Due to the speed of today’s markets, those who are quick and stay ahead of the curve generally win. Your company is only as good as the people working for it. If you combine those two ideas, then it makes sense you need the best people working for your business and you need them yesterday.

Think about any time you learned something new that you just knew you could apply to your business and immediately benefit from it, yet you don’t personally have the time to do it (nor does it make sense that you do it – it’s not your core strength), none of your current staff are available to take on the role and of course hiring new staff is never quick if you start from scratch. By the time you have the right person you’ve missed the boat – the market has moved on to the next thing and your prospective customers have already been captured by faster-moving competitors.

An even more common problem in successful organizations is business growth. In order for your business to take the next step you need help. Perhaps you require someone to take on the extra administration responsibilities, new talent to deliver the services your company provides, added customer support, maybe a project manager or a new tech person to help handle increasing technology demands.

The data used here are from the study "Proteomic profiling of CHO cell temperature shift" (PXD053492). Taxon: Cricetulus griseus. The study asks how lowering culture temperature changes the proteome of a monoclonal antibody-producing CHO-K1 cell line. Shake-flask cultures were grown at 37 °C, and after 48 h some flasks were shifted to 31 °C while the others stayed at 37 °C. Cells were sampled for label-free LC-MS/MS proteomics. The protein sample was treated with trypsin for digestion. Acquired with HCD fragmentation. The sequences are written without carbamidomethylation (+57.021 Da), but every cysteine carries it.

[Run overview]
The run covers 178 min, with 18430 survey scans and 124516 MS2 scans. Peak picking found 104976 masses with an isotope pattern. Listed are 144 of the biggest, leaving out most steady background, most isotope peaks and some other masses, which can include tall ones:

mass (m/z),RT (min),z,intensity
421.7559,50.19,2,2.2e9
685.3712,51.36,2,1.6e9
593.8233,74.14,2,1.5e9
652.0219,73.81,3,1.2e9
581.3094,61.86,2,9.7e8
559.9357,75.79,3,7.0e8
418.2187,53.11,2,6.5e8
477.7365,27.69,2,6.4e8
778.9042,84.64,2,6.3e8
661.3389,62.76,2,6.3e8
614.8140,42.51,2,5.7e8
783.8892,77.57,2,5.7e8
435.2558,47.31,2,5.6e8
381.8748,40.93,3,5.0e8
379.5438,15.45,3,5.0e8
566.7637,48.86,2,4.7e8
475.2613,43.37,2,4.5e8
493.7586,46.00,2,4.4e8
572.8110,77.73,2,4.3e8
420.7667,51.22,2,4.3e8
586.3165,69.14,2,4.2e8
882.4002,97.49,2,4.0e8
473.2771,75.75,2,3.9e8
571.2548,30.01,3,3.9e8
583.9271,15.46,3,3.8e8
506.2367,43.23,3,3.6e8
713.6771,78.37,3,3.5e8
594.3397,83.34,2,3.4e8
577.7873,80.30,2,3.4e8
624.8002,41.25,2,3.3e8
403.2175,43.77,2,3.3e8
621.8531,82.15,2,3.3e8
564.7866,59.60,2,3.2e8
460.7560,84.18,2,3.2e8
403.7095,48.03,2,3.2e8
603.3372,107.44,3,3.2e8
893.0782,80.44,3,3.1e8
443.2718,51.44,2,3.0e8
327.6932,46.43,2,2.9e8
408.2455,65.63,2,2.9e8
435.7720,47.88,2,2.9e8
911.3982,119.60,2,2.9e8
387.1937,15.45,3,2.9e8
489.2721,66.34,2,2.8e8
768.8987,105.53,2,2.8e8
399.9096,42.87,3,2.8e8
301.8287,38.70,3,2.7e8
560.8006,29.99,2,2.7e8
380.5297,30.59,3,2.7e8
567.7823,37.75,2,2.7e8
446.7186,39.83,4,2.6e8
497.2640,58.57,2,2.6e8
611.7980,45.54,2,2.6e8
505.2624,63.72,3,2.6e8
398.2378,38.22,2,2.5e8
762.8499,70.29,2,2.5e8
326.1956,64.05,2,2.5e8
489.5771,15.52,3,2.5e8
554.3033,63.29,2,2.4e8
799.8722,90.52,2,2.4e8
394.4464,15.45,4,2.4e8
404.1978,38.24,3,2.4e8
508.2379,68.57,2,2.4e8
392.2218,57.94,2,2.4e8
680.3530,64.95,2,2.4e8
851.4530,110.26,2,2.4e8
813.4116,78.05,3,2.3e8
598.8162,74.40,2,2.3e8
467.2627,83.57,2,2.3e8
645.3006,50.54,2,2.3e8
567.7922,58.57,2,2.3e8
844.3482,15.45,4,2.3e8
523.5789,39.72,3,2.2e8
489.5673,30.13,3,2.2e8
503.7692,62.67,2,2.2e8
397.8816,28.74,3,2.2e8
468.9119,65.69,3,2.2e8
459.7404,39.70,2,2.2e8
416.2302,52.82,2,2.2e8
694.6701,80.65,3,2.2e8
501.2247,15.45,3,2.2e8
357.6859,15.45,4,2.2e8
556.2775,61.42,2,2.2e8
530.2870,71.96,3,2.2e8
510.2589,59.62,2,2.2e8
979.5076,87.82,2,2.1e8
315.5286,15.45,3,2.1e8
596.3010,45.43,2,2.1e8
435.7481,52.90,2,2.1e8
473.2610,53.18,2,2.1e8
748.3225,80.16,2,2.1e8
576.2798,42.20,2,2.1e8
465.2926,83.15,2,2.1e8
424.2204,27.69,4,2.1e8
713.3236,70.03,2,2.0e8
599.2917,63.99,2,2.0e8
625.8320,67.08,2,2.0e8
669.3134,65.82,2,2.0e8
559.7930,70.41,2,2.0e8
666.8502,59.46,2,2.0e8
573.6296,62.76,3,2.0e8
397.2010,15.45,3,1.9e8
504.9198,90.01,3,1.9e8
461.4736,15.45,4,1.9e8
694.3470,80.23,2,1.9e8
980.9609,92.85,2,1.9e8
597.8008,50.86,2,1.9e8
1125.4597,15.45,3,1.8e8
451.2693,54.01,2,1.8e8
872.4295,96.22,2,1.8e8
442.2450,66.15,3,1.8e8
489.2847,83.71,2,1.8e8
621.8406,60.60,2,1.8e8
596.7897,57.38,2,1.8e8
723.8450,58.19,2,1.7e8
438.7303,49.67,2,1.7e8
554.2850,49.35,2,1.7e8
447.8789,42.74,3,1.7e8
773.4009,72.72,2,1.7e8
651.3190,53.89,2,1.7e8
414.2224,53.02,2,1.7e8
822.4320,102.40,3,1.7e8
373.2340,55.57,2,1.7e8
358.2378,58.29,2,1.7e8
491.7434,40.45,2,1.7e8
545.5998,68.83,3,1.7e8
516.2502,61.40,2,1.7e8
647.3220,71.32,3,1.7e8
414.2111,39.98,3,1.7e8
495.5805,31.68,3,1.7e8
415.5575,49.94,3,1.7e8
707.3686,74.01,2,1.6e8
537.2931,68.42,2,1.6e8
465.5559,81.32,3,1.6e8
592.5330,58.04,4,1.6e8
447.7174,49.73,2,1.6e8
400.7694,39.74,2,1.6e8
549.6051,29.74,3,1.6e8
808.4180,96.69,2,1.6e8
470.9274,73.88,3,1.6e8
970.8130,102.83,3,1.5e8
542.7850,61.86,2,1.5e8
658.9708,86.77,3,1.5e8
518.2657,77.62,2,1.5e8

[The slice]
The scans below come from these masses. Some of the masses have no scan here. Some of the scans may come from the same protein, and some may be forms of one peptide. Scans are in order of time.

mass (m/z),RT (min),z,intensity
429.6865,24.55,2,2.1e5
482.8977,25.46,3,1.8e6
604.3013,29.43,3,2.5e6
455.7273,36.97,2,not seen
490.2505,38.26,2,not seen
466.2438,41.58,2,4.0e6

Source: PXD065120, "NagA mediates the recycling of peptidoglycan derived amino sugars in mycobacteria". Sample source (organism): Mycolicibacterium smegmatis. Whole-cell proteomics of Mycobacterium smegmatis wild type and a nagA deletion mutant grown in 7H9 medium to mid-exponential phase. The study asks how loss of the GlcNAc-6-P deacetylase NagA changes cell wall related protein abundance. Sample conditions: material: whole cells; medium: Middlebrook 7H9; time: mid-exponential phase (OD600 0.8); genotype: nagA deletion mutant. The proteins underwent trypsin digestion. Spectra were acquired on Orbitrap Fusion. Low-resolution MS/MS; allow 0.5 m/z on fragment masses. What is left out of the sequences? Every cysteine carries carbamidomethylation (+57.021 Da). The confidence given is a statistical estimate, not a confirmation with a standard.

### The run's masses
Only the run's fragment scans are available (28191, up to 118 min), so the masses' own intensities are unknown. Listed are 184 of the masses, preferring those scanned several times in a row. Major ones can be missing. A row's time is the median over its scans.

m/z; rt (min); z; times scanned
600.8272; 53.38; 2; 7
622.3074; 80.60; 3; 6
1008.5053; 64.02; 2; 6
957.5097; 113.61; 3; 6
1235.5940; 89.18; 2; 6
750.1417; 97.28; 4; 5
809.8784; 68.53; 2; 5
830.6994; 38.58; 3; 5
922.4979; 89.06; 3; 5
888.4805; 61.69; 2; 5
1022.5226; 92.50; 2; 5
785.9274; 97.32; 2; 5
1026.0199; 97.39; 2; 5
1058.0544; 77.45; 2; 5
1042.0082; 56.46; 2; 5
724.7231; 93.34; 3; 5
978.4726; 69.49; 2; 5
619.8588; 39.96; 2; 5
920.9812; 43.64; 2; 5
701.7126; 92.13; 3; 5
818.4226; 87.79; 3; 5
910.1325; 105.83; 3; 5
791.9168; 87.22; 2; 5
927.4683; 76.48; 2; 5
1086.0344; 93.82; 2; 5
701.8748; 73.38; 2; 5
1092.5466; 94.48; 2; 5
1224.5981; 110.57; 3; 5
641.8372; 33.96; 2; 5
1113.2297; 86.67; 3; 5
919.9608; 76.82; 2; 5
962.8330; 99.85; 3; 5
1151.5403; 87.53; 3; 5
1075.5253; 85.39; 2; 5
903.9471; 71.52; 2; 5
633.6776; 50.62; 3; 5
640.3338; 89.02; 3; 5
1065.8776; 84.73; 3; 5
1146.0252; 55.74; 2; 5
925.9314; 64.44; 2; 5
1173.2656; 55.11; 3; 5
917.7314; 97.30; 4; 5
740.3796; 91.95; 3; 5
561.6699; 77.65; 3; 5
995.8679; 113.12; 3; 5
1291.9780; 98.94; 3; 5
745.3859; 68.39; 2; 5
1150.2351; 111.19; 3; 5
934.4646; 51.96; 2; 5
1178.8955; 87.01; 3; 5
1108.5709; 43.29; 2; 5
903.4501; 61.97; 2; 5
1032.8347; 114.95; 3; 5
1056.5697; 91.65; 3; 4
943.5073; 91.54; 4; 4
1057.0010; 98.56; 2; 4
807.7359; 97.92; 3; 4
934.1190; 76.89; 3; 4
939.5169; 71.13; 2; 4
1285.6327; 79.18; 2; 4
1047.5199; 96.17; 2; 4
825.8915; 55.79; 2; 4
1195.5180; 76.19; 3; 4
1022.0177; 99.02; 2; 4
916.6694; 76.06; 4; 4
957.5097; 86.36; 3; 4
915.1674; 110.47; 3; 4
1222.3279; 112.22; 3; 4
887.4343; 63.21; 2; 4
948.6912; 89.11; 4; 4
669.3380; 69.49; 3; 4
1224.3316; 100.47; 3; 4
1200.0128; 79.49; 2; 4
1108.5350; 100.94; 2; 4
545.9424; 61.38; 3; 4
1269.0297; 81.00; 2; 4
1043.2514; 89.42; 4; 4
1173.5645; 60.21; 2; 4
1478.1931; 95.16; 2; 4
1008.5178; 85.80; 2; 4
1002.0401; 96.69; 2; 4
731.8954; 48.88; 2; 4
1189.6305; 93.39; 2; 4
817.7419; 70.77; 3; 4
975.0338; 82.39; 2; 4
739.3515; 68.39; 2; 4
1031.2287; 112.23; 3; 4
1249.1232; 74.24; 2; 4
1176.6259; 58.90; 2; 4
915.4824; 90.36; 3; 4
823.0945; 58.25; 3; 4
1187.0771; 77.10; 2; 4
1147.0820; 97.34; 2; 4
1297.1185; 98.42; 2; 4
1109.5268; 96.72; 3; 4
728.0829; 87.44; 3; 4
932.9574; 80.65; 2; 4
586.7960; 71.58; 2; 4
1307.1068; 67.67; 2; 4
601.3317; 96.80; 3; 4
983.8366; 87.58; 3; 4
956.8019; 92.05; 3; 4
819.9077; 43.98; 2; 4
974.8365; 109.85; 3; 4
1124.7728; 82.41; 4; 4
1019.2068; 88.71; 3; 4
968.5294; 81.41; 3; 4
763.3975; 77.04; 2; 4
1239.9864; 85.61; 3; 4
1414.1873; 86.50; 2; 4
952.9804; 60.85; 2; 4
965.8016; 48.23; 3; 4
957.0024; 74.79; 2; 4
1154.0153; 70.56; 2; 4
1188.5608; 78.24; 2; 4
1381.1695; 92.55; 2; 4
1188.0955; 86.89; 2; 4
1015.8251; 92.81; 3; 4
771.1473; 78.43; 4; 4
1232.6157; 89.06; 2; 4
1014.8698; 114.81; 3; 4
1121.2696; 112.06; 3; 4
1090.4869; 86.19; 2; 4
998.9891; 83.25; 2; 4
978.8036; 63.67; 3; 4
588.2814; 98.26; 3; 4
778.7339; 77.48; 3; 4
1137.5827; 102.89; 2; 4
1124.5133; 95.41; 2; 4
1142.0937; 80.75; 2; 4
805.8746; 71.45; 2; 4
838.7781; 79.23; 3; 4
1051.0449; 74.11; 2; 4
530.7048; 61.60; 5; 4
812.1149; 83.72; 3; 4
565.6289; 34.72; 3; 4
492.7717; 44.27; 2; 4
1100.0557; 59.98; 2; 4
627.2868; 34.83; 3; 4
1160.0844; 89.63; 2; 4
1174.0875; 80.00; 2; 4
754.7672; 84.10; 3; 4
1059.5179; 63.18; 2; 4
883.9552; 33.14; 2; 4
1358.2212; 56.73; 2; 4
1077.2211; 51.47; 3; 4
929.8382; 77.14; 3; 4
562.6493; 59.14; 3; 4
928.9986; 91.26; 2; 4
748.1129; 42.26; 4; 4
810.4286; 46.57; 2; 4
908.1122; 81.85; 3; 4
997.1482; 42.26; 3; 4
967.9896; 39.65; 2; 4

If you are hiring reactively, then every stage of growth is hindered significantly by each new hire you have to make. This can be such a huge problem that you have to turn down work, work that is your company’s core strength that you would love to take on, simply because you don’t have the capacity to deliver the results due to limited resources. That’s VERY frustrating for an entrepreneur.